This is a reflection I wrote last week for the Good Friday Project that St. James Episcopal Church presented on April 19, 2019. It’s an annual program they present, a variety of artists from their community, and from other churches in the area, offer pieces of music, poetry, dance, and more, in a contemplative setting.
Part I: Ecce homo “Behold the man”
“It is finished.”
They long for the final
exhalation, these lips that still
pucker at the tang of sour wine;
Arid gust swirls a faint musky–sweet po
scent upward from the Mary who
kneels at the foot of my cross.
Ah, I recall the rough silk of her
hair on my feet. Nard for burial
while I breathed and lived. Her gesture
was for me; she graced my death,
where Peter and the others could not.
There, my mother and my beloved disciple;
no man can sunder such love.
I focus on their loved faces and my pain
Ecce homo, Pilate commanded.
Demanded the city look and see.
He did not ask of me, ecce populus;
no matter, all is Rome’s.
Ah, but I love them nonetheless.
They know not how scorn
echoes down the ages.
Father, I will bear the agony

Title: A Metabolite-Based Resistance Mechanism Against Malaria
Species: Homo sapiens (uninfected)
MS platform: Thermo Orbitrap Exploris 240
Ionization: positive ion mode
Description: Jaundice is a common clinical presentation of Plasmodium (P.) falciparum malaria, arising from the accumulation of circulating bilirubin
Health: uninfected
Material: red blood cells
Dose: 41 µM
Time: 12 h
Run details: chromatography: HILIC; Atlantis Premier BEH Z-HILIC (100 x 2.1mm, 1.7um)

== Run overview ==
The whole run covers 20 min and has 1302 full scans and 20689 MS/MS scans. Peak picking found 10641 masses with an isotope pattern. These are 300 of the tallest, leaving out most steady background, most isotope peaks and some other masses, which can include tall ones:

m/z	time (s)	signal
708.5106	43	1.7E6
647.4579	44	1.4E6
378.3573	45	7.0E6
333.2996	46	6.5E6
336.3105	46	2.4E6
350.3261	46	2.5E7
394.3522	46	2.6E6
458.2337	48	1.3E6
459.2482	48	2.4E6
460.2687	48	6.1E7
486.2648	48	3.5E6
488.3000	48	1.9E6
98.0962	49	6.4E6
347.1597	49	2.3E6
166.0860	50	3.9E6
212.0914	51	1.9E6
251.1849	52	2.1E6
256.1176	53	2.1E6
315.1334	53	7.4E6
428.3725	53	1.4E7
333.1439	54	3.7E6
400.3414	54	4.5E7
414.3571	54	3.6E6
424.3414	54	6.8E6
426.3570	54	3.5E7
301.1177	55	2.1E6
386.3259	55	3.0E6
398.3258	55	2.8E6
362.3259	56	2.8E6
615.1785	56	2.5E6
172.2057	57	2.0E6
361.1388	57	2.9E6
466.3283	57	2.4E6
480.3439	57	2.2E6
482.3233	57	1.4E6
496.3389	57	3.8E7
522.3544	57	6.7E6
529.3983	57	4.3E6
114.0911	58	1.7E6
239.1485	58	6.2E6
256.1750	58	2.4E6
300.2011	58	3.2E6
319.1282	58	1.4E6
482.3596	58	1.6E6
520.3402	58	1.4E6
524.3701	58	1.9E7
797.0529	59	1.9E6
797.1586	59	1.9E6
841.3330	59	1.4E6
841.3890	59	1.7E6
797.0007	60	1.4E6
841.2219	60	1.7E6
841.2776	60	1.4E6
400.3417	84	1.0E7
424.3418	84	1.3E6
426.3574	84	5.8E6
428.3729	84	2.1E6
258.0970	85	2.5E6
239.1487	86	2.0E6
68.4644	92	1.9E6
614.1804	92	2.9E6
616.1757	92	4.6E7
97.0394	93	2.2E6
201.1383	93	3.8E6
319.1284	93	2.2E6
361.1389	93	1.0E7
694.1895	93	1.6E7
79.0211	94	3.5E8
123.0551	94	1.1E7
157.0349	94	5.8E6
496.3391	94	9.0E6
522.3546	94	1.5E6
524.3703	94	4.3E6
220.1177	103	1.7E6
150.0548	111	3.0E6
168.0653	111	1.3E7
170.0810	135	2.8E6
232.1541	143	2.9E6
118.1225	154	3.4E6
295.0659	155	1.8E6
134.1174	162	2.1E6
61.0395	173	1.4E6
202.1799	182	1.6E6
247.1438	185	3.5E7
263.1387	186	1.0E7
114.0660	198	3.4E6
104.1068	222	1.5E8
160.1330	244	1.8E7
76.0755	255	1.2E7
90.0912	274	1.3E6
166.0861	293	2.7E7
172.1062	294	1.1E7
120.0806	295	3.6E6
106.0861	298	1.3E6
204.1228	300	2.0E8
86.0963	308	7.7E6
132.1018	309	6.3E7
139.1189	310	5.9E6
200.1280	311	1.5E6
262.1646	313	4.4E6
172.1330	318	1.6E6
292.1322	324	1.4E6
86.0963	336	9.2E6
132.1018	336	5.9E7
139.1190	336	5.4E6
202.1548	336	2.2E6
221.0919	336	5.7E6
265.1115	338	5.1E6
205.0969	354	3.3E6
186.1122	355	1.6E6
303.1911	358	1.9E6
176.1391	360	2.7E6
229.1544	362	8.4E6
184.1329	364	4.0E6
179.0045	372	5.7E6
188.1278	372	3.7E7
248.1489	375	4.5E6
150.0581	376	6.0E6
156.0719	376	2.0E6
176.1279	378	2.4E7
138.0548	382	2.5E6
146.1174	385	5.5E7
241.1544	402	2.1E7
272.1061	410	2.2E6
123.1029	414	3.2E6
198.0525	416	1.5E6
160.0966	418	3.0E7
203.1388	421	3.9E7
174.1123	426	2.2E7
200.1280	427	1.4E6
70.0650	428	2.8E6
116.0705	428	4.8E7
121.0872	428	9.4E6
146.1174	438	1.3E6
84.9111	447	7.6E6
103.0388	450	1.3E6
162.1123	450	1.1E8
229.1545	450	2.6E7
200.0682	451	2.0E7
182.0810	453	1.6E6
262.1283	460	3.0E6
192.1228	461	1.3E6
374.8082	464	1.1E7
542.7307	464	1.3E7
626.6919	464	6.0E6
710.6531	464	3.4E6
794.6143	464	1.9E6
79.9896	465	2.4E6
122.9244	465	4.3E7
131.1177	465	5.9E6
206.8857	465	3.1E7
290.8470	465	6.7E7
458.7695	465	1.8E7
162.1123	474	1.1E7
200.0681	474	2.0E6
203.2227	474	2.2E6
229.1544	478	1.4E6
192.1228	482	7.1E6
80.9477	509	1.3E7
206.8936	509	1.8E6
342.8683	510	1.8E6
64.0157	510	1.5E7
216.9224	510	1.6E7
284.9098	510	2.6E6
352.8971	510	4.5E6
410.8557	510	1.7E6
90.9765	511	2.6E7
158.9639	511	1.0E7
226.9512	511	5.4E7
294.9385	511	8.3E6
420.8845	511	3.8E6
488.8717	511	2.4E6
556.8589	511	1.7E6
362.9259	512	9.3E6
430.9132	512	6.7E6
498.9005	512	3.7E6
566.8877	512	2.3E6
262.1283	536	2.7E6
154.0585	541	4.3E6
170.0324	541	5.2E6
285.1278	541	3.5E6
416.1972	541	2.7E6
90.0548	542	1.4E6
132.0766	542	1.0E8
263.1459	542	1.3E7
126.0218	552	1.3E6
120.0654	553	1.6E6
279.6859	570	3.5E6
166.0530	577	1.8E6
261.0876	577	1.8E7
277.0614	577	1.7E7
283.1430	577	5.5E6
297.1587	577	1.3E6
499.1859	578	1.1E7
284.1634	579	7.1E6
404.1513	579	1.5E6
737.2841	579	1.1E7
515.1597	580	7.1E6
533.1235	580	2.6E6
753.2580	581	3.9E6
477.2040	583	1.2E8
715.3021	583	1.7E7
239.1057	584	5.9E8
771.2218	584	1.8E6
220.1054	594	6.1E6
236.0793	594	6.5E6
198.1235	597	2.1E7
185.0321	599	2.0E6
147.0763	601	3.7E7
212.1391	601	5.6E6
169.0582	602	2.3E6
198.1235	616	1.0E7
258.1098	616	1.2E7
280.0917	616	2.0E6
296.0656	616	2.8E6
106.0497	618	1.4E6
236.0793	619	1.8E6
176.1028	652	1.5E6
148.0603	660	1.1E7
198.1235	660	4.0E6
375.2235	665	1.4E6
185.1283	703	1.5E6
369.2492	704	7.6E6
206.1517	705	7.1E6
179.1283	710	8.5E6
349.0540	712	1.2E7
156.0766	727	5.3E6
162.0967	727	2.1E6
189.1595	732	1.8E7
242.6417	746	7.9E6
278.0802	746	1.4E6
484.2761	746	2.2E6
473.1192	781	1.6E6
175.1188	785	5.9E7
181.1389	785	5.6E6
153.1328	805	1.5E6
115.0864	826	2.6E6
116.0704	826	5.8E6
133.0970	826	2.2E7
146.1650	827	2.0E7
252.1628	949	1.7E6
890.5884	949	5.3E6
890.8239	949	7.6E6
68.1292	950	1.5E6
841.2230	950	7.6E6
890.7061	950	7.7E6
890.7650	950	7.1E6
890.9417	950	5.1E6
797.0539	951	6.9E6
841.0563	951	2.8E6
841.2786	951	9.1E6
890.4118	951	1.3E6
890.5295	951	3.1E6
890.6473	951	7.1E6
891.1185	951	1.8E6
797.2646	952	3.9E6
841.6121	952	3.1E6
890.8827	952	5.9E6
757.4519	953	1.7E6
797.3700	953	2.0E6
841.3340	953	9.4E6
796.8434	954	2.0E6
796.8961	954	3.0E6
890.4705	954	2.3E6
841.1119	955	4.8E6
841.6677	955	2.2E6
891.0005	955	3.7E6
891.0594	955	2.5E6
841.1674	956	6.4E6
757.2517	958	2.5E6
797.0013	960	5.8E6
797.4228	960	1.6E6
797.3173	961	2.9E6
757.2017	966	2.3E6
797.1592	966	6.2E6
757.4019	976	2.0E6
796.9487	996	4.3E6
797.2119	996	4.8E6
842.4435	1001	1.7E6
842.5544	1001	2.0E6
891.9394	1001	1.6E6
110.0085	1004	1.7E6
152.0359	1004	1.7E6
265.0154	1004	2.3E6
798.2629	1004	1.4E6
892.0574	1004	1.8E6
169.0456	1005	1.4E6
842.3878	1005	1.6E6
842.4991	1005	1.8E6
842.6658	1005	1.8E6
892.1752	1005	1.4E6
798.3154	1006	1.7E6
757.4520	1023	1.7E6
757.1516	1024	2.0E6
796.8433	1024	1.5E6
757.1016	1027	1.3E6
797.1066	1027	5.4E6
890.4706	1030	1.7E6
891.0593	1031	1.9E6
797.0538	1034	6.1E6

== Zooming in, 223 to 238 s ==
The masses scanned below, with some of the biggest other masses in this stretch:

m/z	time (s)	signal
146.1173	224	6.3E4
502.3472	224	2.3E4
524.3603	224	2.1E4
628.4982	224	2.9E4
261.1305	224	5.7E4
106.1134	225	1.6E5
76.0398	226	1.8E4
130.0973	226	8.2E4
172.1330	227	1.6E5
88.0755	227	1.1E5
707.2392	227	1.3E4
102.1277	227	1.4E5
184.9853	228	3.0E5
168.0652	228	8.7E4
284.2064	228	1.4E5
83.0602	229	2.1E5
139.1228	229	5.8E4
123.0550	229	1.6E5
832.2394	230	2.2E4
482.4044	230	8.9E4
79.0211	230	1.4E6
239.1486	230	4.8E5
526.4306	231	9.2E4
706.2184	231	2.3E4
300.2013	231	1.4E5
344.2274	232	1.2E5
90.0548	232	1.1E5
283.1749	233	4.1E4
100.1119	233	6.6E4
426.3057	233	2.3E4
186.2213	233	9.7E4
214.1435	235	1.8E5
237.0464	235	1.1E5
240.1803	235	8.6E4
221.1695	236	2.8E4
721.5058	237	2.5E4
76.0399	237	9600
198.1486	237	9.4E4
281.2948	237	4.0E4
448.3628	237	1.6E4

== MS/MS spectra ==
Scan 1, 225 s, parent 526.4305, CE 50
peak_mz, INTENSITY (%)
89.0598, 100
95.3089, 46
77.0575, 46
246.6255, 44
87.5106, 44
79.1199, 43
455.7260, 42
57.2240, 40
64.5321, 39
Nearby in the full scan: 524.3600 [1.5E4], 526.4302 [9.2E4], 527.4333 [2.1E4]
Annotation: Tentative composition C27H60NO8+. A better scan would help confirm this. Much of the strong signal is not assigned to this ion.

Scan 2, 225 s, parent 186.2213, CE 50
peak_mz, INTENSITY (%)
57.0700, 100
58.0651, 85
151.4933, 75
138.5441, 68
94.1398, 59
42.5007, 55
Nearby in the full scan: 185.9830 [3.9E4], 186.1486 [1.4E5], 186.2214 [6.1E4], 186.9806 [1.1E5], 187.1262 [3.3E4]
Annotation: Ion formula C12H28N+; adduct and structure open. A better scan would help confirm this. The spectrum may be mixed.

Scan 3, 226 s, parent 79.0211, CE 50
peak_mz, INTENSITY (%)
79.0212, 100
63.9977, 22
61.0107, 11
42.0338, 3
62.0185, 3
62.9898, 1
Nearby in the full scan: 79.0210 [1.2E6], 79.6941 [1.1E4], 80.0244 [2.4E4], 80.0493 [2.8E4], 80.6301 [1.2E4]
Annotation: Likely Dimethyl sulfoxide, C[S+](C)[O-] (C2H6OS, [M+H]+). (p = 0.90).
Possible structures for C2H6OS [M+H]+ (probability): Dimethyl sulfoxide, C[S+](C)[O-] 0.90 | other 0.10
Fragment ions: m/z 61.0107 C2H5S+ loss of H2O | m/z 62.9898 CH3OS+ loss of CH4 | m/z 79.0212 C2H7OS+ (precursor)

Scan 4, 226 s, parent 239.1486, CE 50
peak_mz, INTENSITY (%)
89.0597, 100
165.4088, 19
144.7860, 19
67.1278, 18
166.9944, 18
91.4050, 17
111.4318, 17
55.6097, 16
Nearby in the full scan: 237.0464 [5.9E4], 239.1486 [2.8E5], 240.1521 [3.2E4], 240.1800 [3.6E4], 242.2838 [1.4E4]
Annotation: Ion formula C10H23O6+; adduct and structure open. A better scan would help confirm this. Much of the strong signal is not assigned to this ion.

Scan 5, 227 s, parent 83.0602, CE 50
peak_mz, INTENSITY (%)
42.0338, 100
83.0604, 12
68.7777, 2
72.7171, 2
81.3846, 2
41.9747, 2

that in the garden began.
Part II: Ecce tibi “Behold oneself”
Boston in spring 2007. Our heroine, a grad student presenting at a national conference. Pop Culture—easy to get into, true–exciting, nonetheless. Her paper all about quest literature. The lesson: there’s no one in Avalon to save us; we must save ourselves. Medieval studies sessions catch her attention. The grail’s in Boston, she learns—alive and well in the public library. So, on that Friday in glorious spring, she’s skipping out to quest and finds Edwin Abbott’s eerie paintings in the library’s reading room. Perceval’s gaze still haunts her dreams, and the Holy Grail, that sacred cup, is unveiled in sacred, public space. Behold! What a joyous day with still time to quest. Out into the square she steps. Across the way, a well-aged church beckons her; come. No hesitation, off she goes, such pride in all she’s accomplished. “You can’t take pictures,” she’s told at the door, “but please come in and be seated in silence.” The usher hands her a bulletin. It’s not until she’s seated and seen the quote straight back on the wall of the nave–He who does not love does not know God, for God is love—does she see the words on the top of the page: Good Friday—come in and pray. Our heroine weeps with sudden understanding: salvation and God have been present all along. She’s just finally been opened to God’s call.
Part III: Ecce ipsi “Behold ourselves”
Have you heard the prophet C. S. Lewis’ words?
“No man can be an exile if he remembers that all the world is one city.”
Part IV: Ecce familia
Today, we stand outside of time and watch and pray.
Behold thy family, graciously, O Lord.
Love again begins.
Credits: The C. S. Lewis quote is from Till We Have Faces. The featured image is What Our Lord Saw From the Cross, by James Tissot, painted between 1886 and 1894.